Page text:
16 December 2016 Computer Polls and Elo Rating

I have always been a big sports fan. So being a developer, and an avid sports fan, I have always been intrigued by computer rankings and how to remove the subjectivity from determining the best team.

My interest grew through the years partly because of the fact that until 3 years ago college football determined their champion based off of the winner of the BCS National Championship game. The game was played by the top two teams in its poll, which were determined by a mixture of human polls and computer polls. This caused many analysts and sports fans to cringe, because how could a computer know who the best teams were. Also besides college football’s use of computer polls, college basketball has always used RPI rankings and other computer rankings, such as Kenpom and Sagarin, in determining the teams that should make the field of 64, now 68.

Over the past two years I have created various ranking/rating systems to both help predict the outcome of a game, while also determining the best team. It was through researching and dabbling in the statistical data that I came to really enjoy one rating system that is both simple and powerful in determining the outcome of a game. This is the Elo Rating system.

What is Elo?

The Elo Rating system was created in the 1960’s by a Hungarian-born physics professor, Arpad Elo. As a master chess player he was looking for a better way to rate/rank chess players. It was in 1970 that the FIDE, The World Chess Federation, decided to implement his ratings.

The Elo Rating is very easy to calculate and simple to use, making it popular and less controversial than other rating systems. It uses the assumption that while from one game to the next a player might show varying results, in the long run the player’s rating only changes slightly. It takes two players and gives the winner some of the loser’s points. The greater the difference in rating, the more the lower rated player takes if they win, and the less the higher rated player takes if they win. Because of this it also gives an idea of the likelihood one individual might win against another.

There are two formulas we will look at for Elo - The win probability and the calculation of the new rating values for both opponents after a game.

Determine the probability one team beats another:
(we will look at two teams with the following ratings - Team A: 2109 and Team B: 1979)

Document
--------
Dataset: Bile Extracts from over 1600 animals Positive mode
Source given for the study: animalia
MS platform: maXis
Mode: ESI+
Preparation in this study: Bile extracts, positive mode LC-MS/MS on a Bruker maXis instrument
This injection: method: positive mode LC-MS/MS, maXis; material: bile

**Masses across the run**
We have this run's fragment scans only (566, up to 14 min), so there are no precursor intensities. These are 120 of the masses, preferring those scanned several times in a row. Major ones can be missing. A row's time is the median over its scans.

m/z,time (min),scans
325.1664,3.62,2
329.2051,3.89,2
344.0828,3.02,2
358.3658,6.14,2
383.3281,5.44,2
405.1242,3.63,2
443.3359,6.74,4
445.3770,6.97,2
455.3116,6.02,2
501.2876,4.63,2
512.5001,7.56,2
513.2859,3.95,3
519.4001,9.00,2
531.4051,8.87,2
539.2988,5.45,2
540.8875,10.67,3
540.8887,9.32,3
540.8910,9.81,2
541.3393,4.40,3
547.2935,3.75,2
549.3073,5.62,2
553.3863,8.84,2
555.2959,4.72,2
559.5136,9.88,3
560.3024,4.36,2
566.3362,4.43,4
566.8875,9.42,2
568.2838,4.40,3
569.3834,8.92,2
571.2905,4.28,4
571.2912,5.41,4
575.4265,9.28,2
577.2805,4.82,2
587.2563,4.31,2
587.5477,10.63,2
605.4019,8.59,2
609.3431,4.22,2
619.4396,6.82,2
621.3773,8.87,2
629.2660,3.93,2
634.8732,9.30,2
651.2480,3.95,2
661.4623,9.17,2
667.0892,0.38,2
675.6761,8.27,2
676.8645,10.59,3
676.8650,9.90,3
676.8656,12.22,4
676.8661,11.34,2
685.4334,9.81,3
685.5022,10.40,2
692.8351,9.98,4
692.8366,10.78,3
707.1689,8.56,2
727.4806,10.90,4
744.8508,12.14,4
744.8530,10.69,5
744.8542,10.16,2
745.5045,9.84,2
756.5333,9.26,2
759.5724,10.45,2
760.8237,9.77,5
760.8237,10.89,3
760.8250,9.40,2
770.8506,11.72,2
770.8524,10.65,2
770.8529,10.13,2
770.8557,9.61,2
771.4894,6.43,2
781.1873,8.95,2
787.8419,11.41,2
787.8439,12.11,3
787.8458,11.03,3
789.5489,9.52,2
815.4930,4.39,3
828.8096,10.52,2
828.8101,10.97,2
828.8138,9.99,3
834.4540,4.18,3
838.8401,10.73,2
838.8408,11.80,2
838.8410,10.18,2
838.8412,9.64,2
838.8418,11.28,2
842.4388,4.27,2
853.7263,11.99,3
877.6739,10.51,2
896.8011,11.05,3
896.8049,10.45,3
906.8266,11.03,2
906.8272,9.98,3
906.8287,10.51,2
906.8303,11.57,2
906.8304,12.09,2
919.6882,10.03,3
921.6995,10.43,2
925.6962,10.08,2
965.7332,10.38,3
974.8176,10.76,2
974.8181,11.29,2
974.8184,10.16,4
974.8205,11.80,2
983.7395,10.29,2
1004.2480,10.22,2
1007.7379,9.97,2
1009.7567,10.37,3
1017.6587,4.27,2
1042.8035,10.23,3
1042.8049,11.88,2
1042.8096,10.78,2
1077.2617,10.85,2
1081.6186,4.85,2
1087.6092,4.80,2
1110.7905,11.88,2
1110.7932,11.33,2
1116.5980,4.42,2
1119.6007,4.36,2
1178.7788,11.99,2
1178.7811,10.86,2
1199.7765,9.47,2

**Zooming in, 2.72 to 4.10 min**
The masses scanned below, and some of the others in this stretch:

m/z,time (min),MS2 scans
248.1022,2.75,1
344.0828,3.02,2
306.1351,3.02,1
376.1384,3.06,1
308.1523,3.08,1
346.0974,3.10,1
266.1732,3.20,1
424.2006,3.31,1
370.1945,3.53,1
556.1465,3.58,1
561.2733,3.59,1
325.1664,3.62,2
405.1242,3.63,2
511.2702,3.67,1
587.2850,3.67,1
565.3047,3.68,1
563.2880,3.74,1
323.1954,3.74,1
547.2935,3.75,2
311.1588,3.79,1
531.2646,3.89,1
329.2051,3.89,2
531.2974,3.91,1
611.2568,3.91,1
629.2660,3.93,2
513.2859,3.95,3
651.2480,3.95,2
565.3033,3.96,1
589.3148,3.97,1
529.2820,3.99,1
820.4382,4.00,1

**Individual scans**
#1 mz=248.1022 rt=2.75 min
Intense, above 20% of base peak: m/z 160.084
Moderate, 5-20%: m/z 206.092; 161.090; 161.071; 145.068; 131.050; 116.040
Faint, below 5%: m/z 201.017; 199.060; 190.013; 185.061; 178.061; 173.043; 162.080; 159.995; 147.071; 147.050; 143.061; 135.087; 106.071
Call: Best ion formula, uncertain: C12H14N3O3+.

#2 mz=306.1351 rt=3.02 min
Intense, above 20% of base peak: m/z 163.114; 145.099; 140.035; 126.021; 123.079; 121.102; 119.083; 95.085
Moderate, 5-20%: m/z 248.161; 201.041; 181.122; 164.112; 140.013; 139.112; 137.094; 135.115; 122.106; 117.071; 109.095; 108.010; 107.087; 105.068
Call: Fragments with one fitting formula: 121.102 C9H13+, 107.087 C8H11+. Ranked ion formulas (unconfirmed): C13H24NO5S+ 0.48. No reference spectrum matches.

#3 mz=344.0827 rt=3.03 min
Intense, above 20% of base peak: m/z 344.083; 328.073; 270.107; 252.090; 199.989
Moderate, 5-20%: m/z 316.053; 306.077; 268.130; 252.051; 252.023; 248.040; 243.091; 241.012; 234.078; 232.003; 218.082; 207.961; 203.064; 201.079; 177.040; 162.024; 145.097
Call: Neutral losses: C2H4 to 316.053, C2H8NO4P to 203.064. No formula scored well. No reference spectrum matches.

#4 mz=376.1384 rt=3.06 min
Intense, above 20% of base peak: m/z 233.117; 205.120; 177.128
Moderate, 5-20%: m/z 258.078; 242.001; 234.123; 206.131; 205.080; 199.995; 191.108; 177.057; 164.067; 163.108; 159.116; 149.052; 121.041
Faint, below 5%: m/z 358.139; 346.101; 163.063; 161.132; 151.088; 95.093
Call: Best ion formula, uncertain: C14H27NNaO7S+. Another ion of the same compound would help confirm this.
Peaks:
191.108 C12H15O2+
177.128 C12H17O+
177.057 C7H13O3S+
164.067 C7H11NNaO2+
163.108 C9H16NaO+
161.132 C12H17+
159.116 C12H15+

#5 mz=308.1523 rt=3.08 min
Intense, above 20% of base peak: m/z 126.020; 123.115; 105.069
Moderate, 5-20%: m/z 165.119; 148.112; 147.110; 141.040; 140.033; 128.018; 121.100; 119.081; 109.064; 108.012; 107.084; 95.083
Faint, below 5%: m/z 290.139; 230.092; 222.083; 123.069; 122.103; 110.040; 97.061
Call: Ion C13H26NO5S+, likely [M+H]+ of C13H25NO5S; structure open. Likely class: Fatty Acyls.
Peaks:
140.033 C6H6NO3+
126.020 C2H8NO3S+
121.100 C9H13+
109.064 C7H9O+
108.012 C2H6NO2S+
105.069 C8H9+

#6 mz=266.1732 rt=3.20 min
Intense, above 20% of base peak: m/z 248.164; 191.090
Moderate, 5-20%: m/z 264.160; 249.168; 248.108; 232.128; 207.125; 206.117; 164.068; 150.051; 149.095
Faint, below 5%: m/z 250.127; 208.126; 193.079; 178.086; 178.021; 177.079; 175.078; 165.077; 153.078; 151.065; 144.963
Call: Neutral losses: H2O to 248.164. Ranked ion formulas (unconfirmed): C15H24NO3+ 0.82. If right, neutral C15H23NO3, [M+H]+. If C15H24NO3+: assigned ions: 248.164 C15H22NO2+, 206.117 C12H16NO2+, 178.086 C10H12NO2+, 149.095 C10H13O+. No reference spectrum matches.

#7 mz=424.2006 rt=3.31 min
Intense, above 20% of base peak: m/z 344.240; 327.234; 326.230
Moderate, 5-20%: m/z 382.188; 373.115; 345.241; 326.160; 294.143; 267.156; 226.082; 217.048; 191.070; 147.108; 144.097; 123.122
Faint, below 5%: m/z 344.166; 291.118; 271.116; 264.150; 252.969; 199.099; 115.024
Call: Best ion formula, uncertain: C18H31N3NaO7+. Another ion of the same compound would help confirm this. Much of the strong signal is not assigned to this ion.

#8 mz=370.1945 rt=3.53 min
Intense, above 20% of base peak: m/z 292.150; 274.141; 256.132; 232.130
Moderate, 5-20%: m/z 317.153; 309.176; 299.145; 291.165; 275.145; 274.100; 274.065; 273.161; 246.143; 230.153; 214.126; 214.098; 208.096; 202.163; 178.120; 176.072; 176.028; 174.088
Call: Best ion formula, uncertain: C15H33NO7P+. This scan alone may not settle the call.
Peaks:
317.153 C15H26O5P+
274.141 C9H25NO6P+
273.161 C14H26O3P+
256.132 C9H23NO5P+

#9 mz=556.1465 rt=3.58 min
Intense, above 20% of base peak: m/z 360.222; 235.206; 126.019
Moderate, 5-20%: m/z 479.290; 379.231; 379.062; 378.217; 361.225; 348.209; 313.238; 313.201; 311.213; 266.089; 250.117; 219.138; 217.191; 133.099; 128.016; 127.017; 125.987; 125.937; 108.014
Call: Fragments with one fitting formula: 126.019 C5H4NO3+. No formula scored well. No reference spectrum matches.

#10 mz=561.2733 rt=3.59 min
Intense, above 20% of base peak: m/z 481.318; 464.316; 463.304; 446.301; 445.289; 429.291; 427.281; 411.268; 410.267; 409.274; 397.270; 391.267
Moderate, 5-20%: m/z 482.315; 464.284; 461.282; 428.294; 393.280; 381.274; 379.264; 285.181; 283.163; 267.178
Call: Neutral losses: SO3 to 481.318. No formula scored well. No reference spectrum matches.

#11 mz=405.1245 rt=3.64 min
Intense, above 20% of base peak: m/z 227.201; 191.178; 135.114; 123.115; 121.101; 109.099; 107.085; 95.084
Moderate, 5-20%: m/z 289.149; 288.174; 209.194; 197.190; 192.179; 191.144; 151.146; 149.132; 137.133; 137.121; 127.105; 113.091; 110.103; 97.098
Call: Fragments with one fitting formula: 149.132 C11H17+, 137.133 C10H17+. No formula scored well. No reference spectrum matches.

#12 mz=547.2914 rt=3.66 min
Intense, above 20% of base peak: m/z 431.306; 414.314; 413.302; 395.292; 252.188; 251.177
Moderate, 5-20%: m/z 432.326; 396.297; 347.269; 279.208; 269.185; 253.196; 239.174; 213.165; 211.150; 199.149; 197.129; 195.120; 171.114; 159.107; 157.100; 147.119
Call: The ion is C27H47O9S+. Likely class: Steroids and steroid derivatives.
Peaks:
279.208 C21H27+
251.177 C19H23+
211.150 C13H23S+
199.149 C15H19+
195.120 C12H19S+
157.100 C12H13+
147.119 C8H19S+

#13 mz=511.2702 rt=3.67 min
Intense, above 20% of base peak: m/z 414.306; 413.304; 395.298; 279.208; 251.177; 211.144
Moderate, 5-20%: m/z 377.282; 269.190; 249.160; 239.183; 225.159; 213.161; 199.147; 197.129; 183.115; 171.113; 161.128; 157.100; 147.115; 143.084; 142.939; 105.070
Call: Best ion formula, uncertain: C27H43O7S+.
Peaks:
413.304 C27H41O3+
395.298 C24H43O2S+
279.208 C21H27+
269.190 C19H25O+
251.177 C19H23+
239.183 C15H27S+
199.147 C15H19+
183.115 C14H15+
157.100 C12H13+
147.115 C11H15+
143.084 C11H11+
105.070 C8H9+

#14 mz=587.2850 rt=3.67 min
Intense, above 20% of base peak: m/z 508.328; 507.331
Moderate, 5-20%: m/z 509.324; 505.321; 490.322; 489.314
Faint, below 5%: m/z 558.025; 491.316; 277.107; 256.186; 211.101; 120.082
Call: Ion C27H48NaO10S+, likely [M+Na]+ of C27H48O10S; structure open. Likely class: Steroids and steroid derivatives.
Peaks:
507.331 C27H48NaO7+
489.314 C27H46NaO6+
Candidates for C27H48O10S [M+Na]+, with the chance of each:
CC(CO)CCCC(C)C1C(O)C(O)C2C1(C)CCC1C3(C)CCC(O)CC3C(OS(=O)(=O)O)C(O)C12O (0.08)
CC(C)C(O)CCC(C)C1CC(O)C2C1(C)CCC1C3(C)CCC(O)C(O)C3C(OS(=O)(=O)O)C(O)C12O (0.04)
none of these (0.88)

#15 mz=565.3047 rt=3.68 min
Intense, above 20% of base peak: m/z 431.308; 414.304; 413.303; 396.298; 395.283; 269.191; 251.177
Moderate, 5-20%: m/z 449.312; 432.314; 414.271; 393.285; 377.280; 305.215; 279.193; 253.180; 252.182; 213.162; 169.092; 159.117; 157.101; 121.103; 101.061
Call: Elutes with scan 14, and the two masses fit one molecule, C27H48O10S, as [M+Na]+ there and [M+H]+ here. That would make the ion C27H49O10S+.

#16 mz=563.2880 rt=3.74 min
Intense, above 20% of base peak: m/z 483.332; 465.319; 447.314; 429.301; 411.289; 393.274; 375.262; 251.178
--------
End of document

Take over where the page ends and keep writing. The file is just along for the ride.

# Team A's probibility to win
team_a_win_prob = 1.0/(10.0**((team_b - team_a)/400.0) + 1.0)
# team_a_win_prob = 1.0/(10.0^((1979.0 - 2109.0)/400.0)+1.0) = .6788

# Team B's probability to win
team_b_win_prob = 1.0 - team_a_win_prob
# team_b_win_prob = 1.0-.6788 = .3212 or we can do
team_b_win_prob = 1.0/(10.0**((team_a - team_b)/400.0) + 1.0)
# team_b_win_prob = 1.0/(10.0^((2109.0 - 1979.0)/400.0)+1.0) = .3212

What this is saying is that for every 400 points they differ, the probability of winning changes by a factor of 10. 400 is the standard used for finding the probibility of a win.

Determine the new rating for a team after a game:
(we continue using the following ratings - Team A: 2109 and Team B: 1979 and will give a K factor of 35)

# If Team A wins

team_a = team_a + k_factor*(1.0 - team_a_win_prob)
team_b = team_b - k_factor*(0.0 - team_b_win_prob)

# Team A's new rating is 2109.0 + 35.0*(1.0-.6788) = 2120
# Team B's new rating is 1979.0 + 35.0*(0.0-.3212) = 1968


# If Team B wins

team_a = team_a + k_factor*(0.0 - team_a_win_prob)
team_b = team_b + k_factor*(1.0 - team_b_win_prob)

# Team A's new rating is 2109.0 + 35.0*(0.0-.6788) = 2085
# Team B's new rating is 1979.0 + 35.0*(1.0-.3212) = 2003

The K factor is just a variable that effects the rate of change. The higher the K factor the more a win or lose effects your rating and the more variable the rating becomes. The lower the K factor the less a win or loss effects your rating and the more stable the ratings become. There is no standard K factor and some institutions use staggered K factors based on the teams ratings involved.

So how do the ratings play out over time?

Every player or team will start with the same rating. It does not matter what the starting point is just that everyone coming into the rating system starts at the same rating. I often see 1500 or 2000 being used as starting rating values. After a few games the new person/team rating will even out and you will see their true rating start to come out.

The Elo Rating will become even more accurate the more games that are played. For sports like college football and basketball it will be more accurate through the years, as ratings will carry over from one year to the next. What does this mean?

# Take the base rating of 1500 and the previous seasons rating for that team, lets say 2100.
# Take a percentage of the base and of the previous seasons rating to determine the new years starting rating.

previous_year_end_rating * 0.60 + base_rating * 0.40

# 2100.0 * .60 + 1500.0 * .40 = 1860
# So the starting rating for this year would be 1860.

You would then continue through that seasons games using the above formula to calculate their rating after every game.

There is of course much more that goes into a rating system using an Elo like formula if you are trying to determine more than just the likelihood of a win. I hope however this gives a good background of Elo and how to get started with your own personal ranking/rating system.

Dustin Kocher · @DustinKocher · Senior Software Engineer